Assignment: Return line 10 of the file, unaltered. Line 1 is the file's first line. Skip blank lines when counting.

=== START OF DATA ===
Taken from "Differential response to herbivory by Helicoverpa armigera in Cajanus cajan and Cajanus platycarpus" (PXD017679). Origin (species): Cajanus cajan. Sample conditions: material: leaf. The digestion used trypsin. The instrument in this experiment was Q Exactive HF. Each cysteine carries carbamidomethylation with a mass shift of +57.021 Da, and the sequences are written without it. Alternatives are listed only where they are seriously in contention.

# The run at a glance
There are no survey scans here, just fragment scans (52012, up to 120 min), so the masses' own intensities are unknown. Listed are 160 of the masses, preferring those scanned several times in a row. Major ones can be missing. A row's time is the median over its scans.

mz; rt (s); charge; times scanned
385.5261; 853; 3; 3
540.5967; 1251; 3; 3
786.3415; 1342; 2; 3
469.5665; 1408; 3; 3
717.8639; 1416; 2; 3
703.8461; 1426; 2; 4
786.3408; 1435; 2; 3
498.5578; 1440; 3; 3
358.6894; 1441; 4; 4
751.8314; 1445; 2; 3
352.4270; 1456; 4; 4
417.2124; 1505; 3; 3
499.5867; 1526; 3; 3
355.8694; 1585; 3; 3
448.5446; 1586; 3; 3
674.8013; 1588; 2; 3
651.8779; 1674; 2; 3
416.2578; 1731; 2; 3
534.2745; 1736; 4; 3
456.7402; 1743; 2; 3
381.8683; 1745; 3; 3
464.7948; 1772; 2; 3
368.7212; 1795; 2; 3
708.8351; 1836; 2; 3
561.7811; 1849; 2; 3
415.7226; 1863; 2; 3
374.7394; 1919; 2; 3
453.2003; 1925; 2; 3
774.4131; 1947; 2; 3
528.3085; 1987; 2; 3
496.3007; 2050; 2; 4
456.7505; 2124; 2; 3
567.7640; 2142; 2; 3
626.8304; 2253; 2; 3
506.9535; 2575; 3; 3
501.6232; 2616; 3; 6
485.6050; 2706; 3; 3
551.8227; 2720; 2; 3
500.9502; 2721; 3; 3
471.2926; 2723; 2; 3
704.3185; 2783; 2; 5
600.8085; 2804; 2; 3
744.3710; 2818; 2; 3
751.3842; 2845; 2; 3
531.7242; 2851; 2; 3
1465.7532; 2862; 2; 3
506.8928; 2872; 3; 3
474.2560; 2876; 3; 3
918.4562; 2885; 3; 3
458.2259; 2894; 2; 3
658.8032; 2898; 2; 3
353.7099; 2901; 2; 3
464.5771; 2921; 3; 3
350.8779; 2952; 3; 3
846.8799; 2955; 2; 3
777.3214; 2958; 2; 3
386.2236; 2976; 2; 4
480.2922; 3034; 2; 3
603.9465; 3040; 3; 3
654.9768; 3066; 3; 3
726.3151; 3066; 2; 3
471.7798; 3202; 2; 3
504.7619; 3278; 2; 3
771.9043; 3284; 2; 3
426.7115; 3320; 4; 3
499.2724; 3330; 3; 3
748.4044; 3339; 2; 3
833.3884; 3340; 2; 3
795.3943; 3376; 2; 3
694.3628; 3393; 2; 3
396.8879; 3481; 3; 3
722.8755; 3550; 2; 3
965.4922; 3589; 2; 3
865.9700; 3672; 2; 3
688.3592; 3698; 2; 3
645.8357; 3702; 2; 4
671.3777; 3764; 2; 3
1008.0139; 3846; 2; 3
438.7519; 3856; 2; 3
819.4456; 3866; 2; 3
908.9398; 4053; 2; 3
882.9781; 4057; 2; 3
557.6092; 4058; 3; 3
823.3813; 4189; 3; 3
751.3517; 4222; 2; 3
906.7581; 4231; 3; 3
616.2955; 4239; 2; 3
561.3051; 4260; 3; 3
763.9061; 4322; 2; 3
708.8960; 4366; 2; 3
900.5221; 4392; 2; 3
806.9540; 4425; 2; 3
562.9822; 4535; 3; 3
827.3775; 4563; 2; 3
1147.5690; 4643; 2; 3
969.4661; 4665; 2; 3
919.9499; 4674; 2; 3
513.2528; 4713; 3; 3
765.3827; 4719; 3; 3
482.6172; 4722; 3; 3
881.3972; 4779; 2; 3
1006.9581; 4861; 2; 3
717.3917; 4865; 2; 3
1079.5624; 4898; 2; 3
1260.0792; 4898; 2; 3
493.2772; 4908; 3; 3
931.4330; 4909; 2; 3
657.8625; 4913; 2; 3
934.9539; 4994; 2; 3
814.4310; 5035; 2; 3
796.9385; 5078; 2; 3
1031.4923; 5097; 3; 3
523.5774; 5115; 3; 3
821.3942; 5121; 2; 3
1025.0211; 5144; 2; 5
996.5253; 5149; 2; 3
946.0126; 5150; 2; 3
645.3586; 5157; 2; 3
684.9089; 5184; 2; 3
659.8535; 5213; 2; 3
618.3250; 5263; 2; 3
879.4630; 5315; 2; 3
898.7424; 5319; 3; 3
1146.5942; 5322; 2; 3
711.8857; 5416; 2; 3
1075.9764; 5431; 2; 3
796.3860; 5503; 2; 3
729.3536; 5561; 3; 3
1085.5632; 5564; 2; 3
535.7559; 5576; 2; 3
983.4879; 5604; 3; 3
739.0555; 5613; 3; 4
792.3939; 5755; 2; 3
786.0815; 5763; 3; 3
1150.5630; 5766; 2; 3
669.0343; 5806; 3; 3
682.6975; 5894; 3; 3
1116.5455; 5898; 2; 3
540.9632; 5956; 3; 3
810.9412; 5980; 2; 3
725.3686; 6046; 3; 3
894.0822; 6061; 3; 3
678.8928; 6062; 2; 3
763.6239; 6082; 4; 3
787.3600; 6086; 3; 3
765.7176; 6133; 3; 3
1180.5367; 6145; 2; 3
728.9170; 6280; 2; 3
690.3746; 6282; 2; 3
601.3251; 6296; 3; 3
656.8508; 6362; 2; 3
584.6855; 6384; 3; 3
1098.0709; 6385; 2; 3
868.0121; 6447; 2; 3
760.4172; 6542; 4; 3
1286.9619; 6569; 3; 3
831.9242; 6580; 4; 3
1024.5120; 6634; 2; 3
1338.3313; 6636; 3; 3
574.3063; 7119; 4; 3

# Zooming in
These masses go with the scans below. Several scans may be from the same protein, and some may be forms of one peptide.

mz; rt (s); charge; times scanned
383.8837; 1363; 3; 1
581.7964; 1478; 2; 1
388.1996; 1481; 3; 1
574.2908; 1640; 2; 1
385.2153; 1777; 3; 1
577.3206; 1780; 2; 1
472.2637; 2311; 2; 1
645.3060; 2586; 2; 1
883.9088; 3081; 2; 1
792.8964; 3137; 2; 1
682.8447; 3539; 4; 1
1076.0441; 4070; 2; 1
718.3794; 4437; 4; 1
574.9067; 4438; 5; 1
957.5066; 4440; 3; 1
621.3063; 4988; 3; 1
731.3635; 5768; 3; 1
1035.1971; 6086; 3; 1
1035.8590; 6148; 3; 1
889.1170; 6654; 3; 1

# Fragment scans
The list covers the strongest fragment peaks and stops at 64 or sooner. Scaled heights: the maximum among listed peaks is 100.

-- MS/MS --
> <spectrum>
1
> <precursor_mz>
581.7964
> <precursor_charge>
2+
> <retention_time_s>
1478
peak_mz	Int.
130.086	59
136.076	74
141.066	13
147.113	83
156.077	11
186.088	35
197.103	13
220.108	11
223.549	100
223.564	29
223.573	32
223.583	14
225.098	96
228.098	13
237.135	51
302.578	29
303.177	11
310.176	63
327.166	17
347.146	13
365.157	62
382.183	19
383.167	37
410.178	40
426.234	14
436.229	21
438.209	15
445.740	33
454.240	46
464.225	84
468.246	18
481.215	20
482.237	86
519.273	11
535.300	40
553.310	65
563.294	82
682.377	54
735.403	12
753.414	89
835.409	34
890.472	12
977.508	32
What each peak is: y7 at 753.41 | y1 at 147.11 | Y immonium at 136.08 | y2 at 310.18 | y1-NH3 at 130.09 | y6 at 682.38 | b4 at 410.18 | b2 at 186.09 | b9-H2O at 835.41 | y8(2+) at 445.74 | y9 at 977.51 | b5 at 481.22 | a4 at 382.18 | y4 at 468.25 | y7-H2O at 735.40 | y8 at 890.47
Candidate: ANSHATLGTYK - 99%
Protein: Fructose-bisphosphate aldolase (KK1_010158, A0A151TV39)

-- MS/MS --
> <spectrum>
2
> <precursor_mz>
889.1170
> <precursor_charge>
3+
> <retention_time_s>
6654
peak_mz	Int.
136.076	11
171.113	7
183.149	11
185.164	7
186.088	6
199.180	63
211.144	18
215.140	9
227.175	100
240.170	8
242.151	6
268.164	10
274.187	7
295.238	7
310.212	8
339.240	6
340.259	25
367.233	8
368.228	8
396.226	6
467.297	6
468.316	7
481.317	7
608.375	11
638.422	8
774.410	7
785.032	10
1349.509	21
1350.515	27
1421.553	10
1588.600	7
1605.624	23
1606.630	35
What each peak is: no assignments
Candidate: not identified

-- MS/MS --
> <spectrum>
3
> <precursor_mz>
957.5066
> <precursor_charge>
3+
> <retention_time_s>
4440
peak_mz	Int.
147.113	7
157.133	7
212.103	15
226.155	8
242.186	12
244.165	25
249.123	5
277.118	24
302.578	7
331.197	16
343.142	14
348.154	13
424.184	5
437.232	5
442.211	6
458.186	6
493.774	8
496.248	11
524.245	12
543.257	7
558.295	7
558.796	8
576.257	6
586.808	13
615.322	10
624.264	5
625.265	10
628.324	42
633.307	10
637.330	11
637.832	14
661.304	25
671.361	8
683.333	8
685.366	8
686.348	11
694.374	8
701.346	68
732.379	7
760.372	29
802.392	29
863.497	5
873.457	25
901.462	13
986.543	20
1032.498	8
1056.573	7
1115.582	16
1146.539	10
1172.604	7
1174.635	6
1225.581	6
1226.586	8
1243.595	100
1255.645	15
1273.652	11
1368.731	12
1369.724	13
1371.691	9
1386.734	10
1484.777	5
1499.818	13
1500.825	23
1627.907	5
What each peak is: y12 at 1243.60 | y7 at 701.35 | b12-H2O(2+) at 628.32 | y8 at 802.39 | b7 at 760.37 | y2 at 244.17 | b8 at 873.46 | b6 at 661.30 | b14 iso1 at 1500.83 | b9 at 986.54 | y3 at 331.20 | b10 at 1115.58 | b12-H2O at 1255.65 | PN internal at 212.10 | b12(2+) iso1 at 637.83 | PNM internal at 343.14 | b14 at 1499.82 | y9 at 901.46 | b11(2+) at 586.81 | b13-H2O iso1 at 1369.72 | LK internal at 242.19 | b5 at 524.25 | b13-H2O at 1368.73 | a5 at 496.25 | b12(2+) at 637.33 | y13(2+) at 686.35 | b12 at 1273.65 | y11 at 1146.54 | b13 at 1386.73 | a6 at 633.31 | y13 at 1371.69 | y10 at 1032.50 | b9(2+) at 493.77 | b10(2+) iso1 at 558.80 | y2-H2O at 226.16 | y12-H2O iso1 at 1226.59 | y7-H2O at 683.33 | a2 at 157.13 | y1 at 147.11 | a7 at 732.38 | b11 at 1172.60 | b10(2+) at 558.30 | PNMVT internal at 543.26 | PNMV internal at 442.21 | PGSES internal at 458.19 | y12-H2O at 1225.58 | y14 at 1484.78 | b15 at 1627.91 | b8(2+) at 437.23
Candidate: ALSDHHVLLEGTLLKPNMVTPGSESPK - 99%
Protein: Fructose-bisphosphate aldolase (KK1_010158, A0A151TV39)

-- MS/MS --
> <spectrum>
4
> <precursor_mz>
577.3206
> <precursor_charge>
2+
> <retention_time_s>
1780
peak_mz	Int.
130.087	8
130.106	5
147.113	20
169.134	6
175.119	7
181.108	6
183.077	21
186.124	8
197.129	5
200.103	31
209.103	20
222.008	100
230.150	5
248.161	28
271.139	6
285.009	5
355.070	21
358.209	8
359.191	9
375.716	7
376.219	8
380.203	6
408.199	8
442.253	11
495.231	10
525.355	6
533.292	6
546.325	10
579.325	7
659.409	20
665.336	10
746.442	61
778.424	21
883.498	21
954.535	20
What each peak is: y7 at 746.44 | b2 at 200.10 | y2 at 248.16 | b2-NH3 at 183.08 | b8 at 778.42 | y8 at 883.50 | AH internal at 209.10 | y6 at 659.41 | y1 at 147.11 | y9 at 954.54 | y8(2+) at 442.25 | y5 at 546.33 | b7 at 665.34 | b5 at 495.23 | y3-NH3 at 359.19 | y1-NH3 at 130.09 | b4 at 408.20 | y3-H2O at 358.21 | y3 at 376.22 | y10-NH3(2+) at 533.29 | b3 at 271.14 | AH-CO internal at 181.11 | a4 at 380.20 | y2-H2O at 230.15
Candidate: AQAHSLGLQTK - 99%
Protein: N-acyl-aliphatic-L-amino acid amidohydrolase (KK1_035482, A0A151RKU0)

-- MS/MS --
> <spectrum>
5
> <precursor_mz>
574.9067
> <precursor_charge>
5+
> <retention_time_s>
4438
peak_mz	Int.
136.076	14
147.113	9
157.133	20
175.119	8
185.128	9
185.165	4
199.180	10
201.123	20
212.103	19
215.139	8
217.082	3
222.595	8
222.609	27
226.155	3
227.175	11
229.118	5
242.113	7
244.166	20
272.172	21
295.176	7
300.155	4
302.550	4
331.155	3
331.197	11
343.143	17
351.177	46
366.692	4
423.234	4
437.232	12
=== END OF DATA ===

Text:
703.8461; 1426; 2; 4